Imagine U’s “Me…Jane: The Dreams and Adventures of Young Jane Goodall” is adapted by Patrick McDonnell and Aaron Posner (C ’86) from McDonnell’s book and features music and lyrics by Andy Mitton. Northwestern theater professor Rives Collins directs. The production is recommended for audiences age five and up.

Before she became a renowned humanitarian, conservationist and animal activist, Dr. Jane Goodall was a little girl with a special toy chimpanzee named Jubilee. Together, Jane and Jubilee discover the miracles of nature on their shared outdoor adventures, and young Jane imagines spending the rest of her life helping animals in Africa. Later, she will do just that! In this musical adaptation, join young Jane and her special friend as they learn about the world around them and the importance of protecting all living species.

“Me…Jane” was commissioned by the John F. Kennedy Center for the Performing Arts and was first produced at the Kennedy Center during the 2017-18 season.

“As You Like It”
A musical adaptation of William Shakespeare’s “As You Like It”
Nov. 11-20, 2022
Ethel M. Barber Theater

“As You Like It” is an adaptation of William Shakespeare’s play by Shaina Taub and Laurie Woolery and features music and lyrics by Taub. The production is directed by Jessica Fisch (’15 MFA).

Named one of The New York Times’ “Best Shows of 2017,” this ravishing new musical adaptation of Shakespeare’s play is an immersive dream-like tale of faithful friends, feuding families and lovers in disguise. Forced from their homes, Orlando, Duke Senior, his daughter Rosalind and niece Celia are banned to the Forest of Arden, a fantastical place full of chance encounters and self-discovery where all are welcomed and embraced. Lost amidst the trees, the refugees find acceptance under the stars in this open-hearted celebration of the healing power of community.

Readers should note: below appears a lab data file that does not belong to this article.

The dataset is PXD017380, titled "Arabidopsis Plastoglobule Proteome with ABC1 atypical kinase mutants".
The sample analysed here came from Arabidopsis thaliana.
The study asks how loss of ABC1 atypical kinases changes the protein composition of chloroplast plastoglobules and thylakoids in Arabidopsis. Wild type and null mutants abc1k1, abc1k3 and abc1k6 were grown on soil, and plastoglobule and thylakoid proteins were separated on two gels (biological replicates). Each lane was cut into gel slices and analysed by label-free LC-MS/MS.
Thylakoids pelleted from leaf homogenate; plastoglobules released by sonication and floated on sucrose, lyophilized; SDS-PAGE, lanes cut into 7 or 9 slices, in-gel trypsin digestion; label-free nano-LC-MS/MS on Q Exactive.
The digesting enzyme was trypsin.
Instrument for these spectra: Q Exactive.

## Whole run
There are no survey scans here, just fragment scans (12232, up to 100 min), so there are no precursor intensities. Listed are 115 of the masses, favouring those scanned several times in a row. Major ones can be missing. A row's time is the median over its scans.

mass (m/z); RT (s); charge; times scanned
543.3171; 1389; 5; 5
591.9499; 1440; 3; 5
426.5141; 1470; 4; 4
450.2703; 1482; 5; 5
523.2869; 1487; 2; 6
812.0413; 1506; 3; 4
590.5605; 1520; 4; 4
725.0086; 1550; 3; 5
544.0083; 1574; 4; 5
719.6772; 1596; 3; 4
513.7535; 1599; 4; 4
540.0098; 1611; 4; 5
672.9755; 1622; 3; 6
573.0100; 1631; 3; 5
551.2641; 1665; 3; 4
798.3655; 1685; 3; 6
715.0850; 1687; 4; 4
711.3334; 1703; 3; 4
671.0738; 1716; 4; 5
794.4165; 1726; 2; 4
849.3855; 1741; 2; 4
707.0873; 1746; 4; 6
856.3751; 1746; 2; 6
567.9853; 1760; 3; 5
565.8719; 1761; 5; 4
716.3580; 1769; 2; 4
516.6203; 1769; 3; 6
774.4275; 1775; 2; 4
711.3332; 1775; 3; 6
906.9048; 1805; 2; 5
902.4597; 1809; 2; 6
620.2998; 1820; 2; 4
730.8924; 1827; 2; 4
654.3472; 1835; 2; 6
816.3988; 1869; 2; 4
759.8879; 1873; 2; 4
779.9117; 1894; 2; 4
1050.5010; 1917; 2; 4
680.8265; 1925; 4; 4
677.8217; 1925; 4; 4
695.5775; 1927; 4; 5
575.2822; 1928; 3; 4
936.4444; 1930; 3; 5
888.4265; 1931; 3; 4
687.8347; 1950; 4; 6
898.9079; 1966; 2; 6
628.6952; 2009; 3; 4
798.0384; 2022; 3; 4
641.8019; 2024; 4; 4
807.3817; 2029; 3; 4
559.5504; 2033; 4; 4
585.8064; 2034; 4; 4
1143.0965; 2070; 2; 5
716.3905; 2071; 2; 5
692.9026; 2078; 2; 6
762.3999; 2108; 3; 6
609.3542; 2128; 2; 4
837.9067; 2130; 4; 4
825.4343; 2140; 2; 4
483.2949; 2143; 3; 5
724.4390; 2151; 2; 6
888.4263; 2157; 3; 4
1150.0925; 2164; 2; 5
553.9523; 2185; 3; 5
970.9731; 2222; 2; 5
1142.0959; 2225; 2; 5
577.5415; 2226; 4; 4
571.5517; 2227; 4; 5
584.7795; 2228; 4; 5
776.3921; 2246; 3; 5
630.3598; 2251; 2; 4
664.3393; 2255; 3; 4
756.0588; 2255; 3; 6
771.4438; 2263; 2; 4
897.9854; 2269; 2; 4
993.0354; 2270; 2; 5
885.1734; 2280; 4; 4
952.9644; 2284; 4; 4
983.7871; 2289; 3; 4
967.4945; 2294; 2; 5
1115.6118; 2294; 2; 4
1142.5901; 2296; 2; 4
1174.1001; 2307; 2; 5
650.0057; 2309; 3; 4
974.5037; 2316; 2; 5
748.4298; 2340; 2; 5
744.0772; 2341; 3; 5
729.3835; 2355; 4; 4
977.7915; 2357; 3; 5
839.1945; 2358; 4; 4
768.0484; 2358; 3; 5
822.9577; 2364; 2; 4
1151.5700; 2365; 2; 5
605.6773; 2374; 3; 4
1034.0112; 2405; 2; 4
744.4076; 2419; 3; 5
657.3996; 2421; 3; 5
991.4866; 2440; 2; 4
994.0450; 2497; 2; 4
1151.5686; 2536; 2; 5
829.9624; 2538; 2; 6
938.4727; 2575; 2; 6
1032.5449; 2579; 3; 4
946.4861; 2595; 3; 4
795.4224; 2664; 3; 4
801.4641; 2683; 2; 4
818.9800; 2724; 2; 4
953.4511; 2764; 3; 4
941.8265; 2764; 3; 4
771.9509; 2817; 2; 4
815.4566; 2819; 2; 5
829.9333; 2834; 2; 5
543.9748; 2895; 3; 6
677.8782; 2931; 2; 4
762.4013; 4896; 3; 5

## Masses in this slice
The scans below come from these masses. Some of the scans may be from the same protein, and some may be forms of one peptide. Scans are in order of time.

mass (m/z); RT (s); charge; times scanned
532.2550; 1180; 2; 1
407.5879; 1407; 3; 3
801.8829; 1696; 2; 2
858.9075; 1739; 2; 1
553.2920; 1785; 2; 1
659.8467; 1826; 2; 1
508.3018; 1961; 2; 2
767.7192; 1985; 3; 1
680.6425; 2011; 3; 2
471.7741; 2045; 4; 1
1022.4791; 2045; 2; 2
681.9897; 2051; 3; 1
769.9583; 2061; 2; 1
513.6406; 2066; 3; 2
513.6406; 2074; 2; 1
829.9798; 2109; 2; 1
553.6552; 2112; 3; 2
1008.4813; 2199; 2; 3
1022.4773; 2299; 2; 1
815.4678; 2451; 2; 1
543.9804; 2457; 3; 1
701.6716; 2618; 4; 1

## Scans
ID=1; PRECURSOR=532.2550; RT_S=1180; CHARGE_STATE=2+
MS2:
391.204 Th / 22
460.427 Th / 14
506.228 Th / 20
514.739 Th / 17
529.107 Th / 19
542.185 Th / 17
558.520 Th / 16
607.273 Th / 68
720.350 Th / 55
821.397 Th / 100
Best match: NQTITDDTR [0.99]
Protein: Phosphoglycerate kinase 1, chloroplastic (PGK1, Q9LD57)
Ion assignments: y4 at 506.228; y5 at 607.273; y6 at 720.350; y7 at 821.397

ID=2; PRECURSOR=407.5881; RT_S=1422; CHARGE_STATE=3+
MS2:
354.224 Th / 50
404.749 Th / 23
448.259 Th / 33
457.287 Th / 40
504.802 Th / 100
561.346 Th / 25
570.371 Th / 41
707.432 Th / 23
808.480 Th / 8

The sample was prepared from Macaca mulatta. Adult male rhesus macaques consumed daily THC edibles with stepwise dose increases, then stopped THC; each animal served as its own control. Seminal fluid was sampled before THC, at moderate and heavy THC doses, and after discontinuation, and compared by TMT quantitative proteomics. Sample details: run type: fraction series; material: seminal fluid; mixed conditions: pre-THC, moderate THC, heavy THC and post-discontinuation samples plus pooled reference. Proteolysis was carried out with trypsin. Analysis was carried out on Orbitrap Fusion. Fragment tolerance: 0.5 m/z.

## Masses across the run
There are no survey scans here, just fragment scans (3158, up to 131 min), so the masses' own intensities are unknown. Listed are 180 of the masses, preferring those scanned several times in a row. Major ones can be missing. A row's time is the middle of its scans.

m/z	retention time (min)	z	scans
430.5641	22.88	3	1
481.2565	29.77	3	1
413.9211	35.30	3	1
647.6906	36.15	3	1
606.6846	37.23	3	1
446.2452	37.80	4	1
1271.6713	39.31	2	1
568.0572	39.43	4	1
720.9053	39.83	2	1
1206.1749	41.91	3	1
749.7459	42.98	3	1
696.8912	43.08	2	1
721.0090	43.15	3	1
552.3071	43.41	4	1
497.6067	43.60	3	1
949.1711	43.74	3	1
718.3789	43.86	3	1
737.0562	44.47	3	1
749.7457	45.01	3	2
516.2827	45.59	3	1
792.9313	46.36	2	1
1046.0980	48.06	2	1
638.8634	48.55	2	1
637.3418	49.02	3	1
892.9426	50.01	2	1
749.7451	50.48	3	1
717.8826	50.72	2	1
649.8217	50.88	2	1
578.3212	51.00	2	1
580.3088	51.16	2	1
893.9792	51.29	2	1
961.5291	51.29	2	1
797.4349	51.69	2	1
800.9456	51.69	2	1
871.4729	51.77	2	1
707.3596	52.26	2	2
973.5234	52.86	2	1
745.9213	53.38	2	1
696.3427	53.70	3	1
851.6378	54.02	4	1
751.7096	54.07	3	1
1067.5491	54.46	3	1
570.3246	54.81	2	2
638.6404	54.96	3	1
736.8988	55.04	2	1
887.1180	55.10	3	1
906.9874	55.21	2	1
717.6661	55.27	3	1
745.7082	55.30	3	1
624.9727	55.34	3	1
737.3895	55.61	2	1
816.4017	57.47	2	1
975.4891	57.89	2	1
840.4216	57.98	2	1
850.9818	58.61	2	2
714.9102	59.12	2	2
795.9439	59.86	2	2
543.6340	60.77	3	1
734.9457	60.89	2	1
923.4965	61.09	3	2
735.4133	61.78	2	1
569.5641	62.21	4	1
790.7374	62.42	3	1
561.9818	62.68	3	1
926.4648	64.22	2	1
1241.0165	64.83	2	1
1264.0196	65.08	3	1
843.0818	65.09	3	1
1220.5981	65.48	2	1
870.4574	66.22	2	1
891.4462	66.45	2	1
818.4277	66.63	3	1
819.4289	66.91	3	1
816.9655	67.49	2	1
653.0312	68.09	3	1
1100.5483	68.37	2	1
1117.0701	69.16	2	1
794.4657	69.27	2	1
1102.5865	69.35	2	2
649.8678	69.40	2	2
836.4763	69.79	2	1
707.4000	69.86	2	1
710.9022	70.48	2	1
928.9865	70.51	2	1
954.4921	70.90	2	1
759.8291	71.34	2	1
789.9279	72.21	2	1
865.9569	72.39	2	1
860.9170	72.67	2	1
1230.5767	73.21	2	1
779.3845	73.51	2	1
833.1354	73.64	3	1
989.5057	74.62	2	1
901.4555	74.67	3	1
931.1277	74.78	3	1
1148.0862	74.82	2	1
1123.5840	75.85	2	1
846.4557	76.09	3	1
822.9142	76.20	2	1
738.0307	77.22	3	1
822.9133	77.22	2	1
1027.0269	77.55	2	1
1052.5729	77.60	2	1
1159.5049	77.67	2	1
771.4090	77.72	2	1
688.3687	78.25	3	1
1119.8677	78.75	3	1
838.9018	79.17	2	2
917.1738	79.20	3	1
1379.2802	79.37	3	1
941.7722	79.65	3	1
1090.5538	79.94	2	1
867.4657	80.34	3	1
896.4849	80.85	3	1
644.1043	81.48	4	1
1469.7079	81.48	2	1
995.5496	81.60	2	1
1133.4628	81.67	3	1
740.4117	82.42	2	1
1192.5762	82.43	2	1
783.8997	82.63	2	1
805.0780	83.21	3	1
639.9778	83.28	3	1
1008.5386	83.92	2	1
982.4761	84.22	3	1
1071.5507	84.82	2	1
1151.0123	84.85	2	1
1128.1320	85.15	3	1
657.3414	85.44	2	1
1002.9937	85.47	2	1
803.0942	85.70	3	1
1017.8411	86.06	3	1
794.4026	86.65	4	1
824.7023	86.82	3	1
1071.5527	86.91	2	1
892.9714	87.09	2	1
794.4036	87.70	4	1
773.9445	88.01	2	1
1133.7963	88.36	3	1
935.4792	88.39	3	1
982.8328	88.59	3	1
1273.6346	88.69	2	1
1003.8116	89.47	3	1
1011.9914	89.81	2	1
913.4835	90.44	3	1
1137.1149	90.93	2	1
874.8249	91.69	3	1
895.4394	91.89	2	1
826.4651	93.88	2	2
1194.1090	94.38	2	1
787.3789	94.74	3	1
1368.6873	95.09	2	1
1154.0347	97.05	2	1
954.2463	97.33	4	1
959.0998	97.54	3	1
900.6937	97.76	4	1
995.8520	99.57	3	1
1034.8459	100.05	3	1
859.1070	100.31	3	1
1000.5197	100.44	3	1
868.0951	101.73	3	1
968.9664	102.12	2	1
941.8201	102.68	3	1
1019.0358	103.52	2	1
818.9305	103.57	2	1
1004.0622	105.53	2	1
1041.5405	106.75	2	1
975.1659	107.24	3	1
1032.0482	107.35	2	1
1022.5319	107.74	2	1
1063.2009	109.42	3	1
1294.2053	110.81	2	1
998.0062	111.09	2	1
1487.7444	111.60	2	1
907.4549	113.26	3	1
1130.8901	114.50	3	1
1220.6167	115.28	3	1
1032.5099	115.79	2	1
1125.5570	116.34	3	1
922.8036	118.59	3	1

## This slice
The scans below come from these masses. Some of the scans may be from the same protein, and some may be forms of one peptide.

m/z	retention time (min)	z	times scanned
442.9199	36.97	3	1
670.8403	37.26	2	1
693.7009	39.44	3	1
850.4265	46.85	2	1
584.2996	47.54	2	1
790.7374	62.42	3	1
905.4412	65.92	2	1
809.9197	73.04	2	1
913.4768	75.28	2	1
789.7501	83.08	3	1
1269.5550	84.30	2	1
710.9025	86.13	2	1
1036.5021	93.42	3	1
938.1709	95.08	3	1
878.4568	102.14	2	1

“be mean to me”
Nov. 18-20, 2022
Hal and Martha Hyer Wallis Theater

“be mean to me” by playwright Sofya Levitsky-Weitz (’15 MFA), is directed by Halena Kays, assistant professor of theater at Northwestern.

At 17, Meril and Jean are best friends who can finish each other’s sentences. At 27 they are struggling to reconnect and make sense of their shared past. Moving fluidly across a decade of change, growth, divergent choices, immense love and deep hurt, the playwright paints a portrait of the power of friendship, and the damage we can inflict on ourselves in the name of love, desire and ambition.

“Blood Wedding”
Jan. 27-Feb. 5, 2023
Josephine Louis Theater

Federico Garcia Lorca’s tragedy “Blood Wedding” is translated by Caridad Svich and directed by MFA directing candidate Ismael Lara, Jr. (’22 MFA).

When a young bride-to-be receives a visit from a former paramour on her wedding day, a family blood feud threatens the celebration and sparks a deadly dance of love and deception, family and revenge, beauty and betrayal. This contemporary translation of Federico Garcia Lorca’s pulsing, lyrical “Blood Wedding” is a seductive tale of passion and vendetta set in the Spanish countryside, capturing the inevitable power of individual desire over the stifling demands of familial obligation.

“Violet”
Feb. 17-26, 2023
Ethel M. Barber Theater

Based on the short story “The Ugliest Pilgrim” by Doris Betts, “Violet” features music by American composer Jeanine Tesori (“Fun Home,” “Caroline, or Change,” “Shrek The Musical” and “Thoroughly Modern Millie”) and lyrics and book by Brian Crawley. Guest artist Mikael Burke directs.